|Publication number||US3776127 A|
|Publication date||Dec 4, 1973|
|Filing date||Jun 16, 1972|
|Priority date||Jun 16, 1972|
|Publication number||US 3776127 A, US 3776127A, US-A-3776127, US3776127 A, US3776127A|
|Original Assignee||Smoker Prod Inc|
|Export Citation||BiBTeX, EndNote, RefMan|
|Patent Citations (5), Referenced by (42), Classifications (9)|
|External Links: USPTO, USPTO Assignment, Espacenet|
United States Patent [1 1 v Muse [ ELECTRIC MEAT SMOKER  Inventor: Edward T. Muse, Dallas, Tex.
 Assignee: Smoker Products, Inc., Dallas, Tex.
 Filed: June 16, 1972  Appl. No.: 263,634
 US. Cl. 99/482, 99/425 51 A23b 1/04  Field of Search 99/480, 482, 481, 99/473, 229, 425
 2 References Cited UNITED STATES PATENTS 2,338,156 1/1944 Allen 99/480 2,645,993 7/1953 99/480 2,842,043 7/ 1958 Reuland 99/482 3,096,706 7/ 1963 Cardwell 99/482 [451 Dec. 4, 1973 3,333,526 8/1967 Kirkpatrick 99/482 Primary Examiner-Robert W. Jenkins Att0rneyD. Carl Richards et al.
57 ABSTRACT A smoker type cooking apparatus having a cylindrical housing containing an electric heating element supported from the housing side wall beneath a cooking rack and a drip pan. A nestable tray is supported on the floor in cooperation with the heating element adapted to contain a combustible smoke generating material such as hickory. The grill and pan are commonly supported on a set of brackets affixed to the housing interior to permit easy removal, installation and cleaning The housing is provided with means to provide upward ventilation through the unit to maintain the proper cooking atmosphere.
6 Claims, 5 Drawing Figures FMENTEU DEC 4 I973 FIG 4 FIG 5 ELECTRIC MEAT SMOKER The present invention relates to a cooking device, and more particularly to an electrically heated smoker used for cooking meats and other foods.
One of the results of increased leisure time in todays society is a more casual approach to the preparation of meals. Outdoor cooking or barbequeing has become extremely popular. Along .with the growing popularity of this type of cooking, the outdoor cook has looked for new and better ways to prepare his fare. No longer is the chef merely content to simply roast or broil meat over a bed of charcoal. Instead, these gourmets of the suburbs have turned to new and better cooking methods. One form of cooking which is popular is smoking. With this method, even the most inexperienced cook can, with the proper cooker, prepare adelicious, succulent entree.
Various cookers of the smokertype can be found in the prior art. The advantage of smoker cooking is that a desirable smoked flavor is imparted to the food without the necessity of a complicated rotisserie or manual turning, since the method is a low ormoderate heat cooking method. Further, the juices from the meat are caught and vaporized to baste the meat to keep the meat moist and prevent dehydration. A drip pan containing water may also be supported above the heating element to provide additional moisture during the.
cooking process. Once the meat has been placed in the cooker, the cooker can be left substantially unattended until the meat is completely done. Cookers for the preparation of smoke flavored mea generally include a covered housing containing a grill for supporting the meat during cooking. A pan is located beneath the grill and serves to catch the drippings and, if desired, a predetermined amount of water may be added to the pan to vaporize .for added moisture during cooking. A heat source is located in the bottom of the housing beneath the water pan. To generate the flavor imparting smoke, a combustible material such as wood chips of hickory or mesquite are added near the combustible insulating member. The heating element and the insulating member are secured to the bottom of the container by suitable bolts or rivets. A rack on the interior of the container supports a pan which is utilized to hold the combustible wood chips.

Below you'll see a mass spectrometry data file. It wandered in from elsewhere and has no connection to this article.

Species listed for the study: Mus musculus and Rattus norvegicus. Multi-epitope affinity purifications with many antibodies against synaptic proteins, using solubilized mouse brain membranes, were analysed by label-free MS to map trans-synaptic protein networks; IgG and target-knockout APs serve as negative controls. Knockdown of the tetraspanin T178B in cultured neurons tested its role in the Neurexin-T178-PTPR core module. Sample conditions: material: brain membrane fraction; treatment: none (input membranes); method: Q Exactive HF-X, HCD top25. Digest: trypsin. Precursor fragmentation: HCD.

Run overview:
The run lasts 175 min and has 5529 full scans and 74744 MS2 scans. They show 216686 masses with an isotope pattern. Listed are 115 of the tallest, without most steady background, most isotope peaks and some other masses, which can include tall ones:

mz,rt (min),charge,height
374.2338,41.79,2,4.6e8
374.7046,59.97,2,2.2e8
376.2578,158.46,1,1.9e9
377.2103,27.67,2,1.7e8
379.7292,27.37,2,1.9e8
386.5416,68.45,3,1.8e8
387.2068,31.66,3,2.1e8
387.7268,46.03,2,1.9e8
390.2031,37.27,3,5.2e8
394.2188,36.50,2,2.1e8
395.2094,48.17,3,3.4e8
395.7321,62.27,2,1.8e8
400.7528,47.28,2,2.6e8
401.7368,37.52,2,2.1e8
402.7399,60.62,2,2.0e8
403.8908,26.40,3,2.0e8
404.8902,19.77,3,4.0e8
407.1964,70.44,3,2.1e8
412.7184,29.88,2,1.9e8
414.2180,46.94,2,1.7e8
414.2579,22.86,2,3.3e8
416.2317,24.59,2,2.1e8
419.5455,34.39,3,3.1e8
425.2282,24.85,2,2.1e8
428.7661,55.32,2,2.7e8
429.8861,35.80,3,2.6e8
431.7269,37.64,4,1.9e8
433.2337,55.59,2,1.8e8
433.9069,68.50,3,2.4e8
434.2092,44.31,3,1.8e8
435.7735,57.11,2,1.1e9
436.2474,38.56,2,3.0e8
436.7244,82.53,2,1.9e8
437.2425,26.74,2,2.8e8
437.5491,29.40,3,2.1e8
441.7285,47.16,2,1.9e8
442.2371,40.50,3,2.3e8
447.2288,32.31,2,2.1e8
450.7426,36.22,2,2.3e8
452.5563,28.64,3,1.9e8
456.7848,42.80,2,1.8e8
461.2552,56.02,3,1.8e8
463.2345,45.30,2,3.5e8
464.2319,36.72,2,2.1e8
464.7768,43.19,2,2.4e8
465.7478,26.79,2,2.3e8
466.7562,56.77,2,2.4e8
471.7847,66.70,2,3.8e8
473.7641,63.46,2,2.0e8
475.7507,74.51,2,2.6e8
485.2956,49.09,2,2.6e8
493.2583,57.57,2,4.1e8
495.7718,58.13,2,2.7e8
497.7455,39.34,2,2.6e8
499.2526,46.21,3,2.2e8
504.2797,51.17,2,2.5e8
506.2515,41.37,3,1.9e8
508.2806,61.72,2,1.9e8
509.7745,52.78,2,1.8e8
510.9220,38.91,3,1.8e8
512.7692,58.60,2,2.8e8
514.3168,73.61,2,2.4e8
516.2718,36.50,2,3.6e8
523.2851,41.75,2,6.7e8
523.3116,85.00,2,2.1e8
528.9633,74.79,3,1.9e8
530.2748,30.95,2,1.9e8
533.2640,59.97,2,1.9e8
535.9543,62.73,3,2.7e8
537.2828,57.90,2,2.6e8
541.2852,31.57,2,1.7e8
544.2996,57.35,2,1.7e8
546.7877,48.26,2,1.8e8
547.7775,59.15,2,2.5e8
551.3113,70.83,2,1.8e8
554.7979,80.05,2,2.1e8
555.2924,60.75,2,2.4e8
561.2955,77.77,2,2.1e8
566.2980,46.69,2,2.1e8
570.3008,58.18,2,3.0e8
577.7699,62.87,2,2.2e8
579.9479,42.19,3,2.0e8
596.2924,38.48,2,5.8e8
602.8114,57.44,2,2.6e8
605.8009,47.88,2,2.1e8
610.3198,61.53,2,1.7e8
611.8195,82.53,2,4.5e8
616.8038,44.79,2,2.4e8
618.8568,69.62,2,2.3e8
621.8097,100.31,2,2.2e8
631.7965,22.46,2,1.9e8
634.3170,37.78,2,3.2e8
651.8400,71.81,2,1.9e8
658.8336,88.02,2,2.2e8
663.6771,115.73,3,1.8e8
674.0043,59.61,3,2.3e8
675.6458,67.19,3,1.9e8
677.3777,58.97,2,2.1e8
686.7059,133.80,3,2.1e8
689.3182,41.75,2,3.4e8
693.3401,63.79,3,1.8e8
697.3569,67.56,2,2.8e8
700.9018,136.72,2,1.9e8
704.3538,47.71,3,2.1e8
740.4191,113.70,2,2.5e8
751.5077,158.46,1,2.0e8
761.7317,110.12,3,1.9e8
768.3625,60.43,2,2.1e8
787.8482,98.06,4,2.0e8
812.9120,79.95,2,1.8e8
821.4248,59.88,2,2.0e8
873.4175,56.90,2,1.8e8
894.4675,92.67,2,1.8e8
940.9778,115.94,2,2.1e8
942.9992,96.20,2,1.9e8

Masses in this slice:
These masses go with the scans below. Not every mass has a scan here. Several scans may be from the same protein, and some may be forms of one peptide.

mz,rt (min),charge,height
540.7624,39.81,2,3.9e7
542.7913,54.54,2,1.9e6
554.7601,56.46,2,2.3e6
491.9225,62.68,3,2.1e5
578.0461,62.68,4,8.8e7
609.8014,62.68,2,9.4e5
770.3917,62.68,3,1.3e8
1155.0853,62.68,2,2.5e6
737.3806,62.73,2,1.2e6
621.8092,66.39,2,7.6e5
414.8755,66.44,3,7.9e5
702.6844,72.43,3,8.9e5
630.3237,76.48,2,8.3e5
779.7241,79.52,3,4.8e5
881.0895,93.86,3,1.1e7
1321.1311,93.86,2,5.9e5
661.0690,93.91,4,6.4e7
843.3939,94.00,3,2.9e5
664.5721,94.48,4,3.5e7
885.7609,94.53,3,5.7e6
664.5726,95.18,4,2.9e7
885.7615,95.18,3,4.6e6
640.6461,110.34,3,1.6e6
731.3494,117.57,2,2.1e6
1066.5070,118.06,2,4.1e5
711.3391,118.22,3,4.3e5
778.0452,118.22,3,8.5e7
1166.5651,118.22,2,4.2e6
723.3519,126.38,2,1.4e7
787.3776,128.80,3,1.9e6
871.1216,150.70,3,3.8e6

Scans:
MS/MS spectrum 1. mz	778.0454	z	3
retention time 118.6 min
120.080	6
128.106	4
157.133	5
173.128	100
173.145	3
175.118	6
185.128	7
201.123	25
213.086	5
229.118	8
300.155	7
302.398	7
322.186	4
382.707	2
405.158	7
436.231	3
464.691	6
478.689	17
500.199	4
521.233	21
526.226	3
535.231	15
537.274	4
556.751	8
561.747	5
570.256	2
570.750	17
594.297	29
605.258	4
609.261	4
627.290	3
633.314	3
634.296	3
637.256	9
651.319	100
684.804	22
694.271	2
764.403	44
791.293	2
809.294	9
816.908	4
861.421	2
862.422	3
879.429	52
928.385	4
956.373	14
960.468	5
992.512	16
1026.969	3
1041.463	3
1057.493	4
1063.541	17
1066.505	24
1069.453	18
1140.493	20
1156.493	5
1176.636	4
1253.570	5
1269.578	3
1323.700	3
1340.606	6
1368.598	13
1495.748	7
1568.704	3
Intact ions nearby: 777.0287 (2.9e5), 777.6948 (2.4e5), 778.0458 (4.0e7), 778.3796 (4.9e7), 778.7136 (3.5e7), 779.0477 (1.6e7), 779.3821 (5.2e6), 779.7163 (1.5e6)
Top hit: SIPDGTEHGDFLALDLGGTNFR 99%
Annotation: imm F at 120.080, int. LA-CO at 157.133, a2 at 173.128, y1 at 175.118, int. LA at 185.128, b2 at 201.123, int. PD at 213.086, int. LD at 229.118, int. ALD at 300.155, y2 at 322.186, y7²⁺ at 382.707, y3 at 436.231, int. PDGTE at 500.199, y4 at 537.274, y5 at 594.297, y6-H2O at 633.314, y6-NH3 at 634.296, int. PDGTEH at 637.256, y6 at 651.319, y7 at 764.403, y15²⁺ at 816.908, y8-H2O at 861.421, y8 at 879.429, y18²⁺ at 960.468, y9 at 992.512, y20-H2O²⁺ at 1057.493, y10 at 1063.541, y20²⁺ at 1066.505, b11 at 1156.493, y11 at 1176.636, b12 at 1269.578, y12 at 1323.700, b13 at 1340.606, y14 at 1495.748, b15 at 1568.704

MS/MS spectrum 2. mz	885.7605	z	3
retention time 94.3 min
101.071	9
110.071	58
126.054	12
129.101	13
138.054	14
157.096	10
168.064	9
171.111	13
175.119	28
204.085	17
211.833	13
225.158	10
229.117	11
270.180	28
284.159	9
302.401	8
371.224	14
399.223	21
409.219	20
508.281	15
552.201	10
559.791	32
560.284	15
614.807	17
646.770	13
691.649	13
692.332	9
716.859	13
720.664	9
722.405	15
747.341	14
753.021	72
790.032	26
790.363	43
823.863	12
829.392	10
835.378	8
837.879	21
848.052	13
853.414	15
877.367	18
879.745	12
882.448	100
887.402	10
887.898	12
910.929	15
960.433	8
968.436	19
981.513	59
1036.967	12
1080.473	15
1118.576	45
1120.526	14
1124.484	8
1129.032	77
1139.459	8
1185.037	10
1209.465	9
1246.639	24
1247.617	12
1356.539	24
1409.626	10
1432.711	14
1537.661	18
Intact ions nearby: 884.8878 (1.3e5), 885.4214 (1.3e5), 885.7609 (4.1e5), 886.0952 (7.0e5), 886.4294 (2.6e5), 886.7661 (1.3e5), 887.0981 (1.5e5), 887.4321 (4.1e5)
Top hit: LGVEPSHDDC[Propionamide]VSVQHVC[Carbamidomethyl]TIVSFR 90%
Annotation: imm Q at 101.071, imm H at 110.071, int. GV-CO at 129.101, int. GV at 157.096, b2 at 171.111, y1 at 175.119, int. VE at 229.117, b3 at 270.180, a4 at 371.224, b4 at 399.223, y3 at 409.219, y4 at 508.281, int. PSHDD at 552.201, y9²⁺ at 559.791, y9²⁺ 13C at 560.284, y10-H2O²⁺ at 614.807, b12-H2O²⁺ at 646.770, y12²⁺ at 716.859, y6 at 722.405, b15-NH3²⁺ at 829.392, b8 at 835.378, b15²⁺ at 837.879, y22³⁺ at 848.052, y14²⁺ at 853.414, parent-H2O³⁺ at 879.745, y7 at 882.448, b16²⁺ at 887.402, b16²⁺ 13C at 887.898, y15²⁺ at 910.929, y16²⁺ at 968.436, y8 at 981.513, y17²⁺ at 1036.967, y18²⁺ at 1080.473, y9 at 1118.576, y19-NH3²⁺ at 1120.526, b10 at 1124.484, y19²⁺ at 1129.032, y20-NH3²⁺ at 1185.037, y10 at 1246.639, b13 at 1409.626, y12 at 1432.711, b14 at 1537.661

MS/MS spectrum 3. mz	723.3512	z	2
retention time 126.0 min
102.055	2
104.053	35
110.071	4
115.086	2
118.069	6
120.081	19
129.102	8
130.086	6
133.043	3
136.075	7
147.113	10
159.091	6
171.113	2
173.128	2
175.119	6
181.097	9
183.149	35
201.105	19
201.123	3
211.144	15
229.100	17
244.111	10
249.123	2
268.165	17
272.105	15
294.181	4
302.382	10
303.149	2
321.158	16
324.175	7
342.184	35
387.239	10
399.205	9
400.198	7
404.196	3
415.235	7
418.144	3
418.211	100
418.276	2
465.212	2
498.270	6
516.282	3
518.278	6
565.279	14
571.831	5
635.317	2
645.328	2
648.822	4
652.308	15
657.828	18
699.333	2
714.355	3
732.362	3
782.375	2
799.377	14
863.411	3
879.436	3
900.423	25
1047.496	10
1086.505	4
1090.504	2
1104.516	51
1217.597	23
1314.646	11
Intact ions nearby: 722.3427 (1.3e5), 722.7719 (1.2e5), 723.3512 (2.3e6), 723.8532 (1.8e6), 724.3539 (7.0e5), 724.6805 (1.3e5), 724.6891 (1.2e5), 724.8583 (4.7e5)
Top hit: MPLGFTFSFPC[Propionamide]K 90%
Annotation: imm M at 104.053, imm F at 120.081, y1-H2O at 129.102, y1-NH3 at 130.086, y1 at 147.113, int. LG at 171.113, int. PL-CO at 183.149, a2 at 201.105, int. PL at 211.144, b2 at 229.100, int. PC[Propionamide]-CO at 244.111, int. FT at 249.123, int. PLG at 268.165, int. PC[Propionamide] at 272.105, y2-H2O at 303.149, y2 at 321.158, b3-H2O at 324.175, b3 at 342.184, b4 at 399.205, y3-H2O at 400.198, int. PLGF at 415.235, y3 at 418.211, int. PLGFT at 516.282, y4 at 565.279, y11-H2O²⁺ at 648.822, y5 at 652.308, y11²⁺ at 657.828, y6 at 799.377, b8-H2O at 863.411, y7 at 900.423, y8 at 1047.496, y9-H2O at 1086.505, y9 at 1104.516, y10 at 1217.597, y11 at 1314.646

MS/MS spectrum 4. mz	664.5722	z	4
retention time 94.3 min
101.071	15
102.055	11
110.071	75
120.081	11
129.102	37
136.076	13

The present invention provides a smoker of the gen v eral type disclosed above, havingan electrical heating element disposed near the bottom ofthe smoker below a pan adapted to contain the smoke generating wood chips. The resistance heating elementand the wood chip tray of the present invention are cooperable so that the wood chip tray is self-supported within the smoker in nestable relationship with the, element, eliminating the bulky and hard to clean rack. Similarly, the cooking racks and water pan are supported on integral flanged brackets on the smoker interior forease of in-v stallation, removal, and adjustability. The electrical heating element used with the present cooker is configured to yield maximum and uniform heating and smoke generation within the unit. Maintenance of the proper cooking atmosphere is ensured by vent openings near the bottom of the unit and at the top to provide good upward ventilation through the unit. The above and other important objects and advantages of the present invention will become apparent from the'following detailed description and drawings; in which:
FIG. 1 is a perspective view, partly broken away, illustrating the preferred embodiment of the cooking apparatus of the present invention;
FIG. 2 is a sectional view showing the internal details of the cooker in side elevation;
FIG. 3 is a sectional view taken along lines 33 of FIG. 2 with the tray removed, illustrating the heating element of the cooker of the present invention; and
FIGS. 4 and 5 show in detail the container for the wood chips for generating the dense flavoring smoke. Referring now to the drawings, particularly FIGS. 1 and 2', the cooker of the present invention is generally designated by the numeral 10 and comprises a generally cylindrical bottom housing member 12 having a substantially flat bottom wall 14 which is supported on brackets 17 .welded to the interior of the housing. A removable cover or lid 16 cooperates to enclose the cooker. The cover or lid 16 is preferably cylindrical and is domed at 18 to collect condensation as well as give the unit a pleasing appearance. Cover Id -is of a slightly larger diameter than. housing Y12 and, in place, rests on several metal tabs or. flanges 20 which are welded in the interior of cover l6and cooperate the upper edge 19 of bottom section 12. A handle 22 is welded to the top center of domed portion 18 to facilitate removal and placement of the cover. Annular space 15 extends between the cover and housing and prdvides for a ven-. tilating flow through the cooker. Additional ventilation aperture 30 near the upper edge 19 of the housing permits escape of a predetermined volume of smoke and steam emitted within the cooker to prevent overpressurization ofthe cooker and helps maintain a good cooking atmosphere in the unit. Lower vent hole 31 in the housing admits air into the unit to support combustion and ventilation as will be described in more detail hereafter. i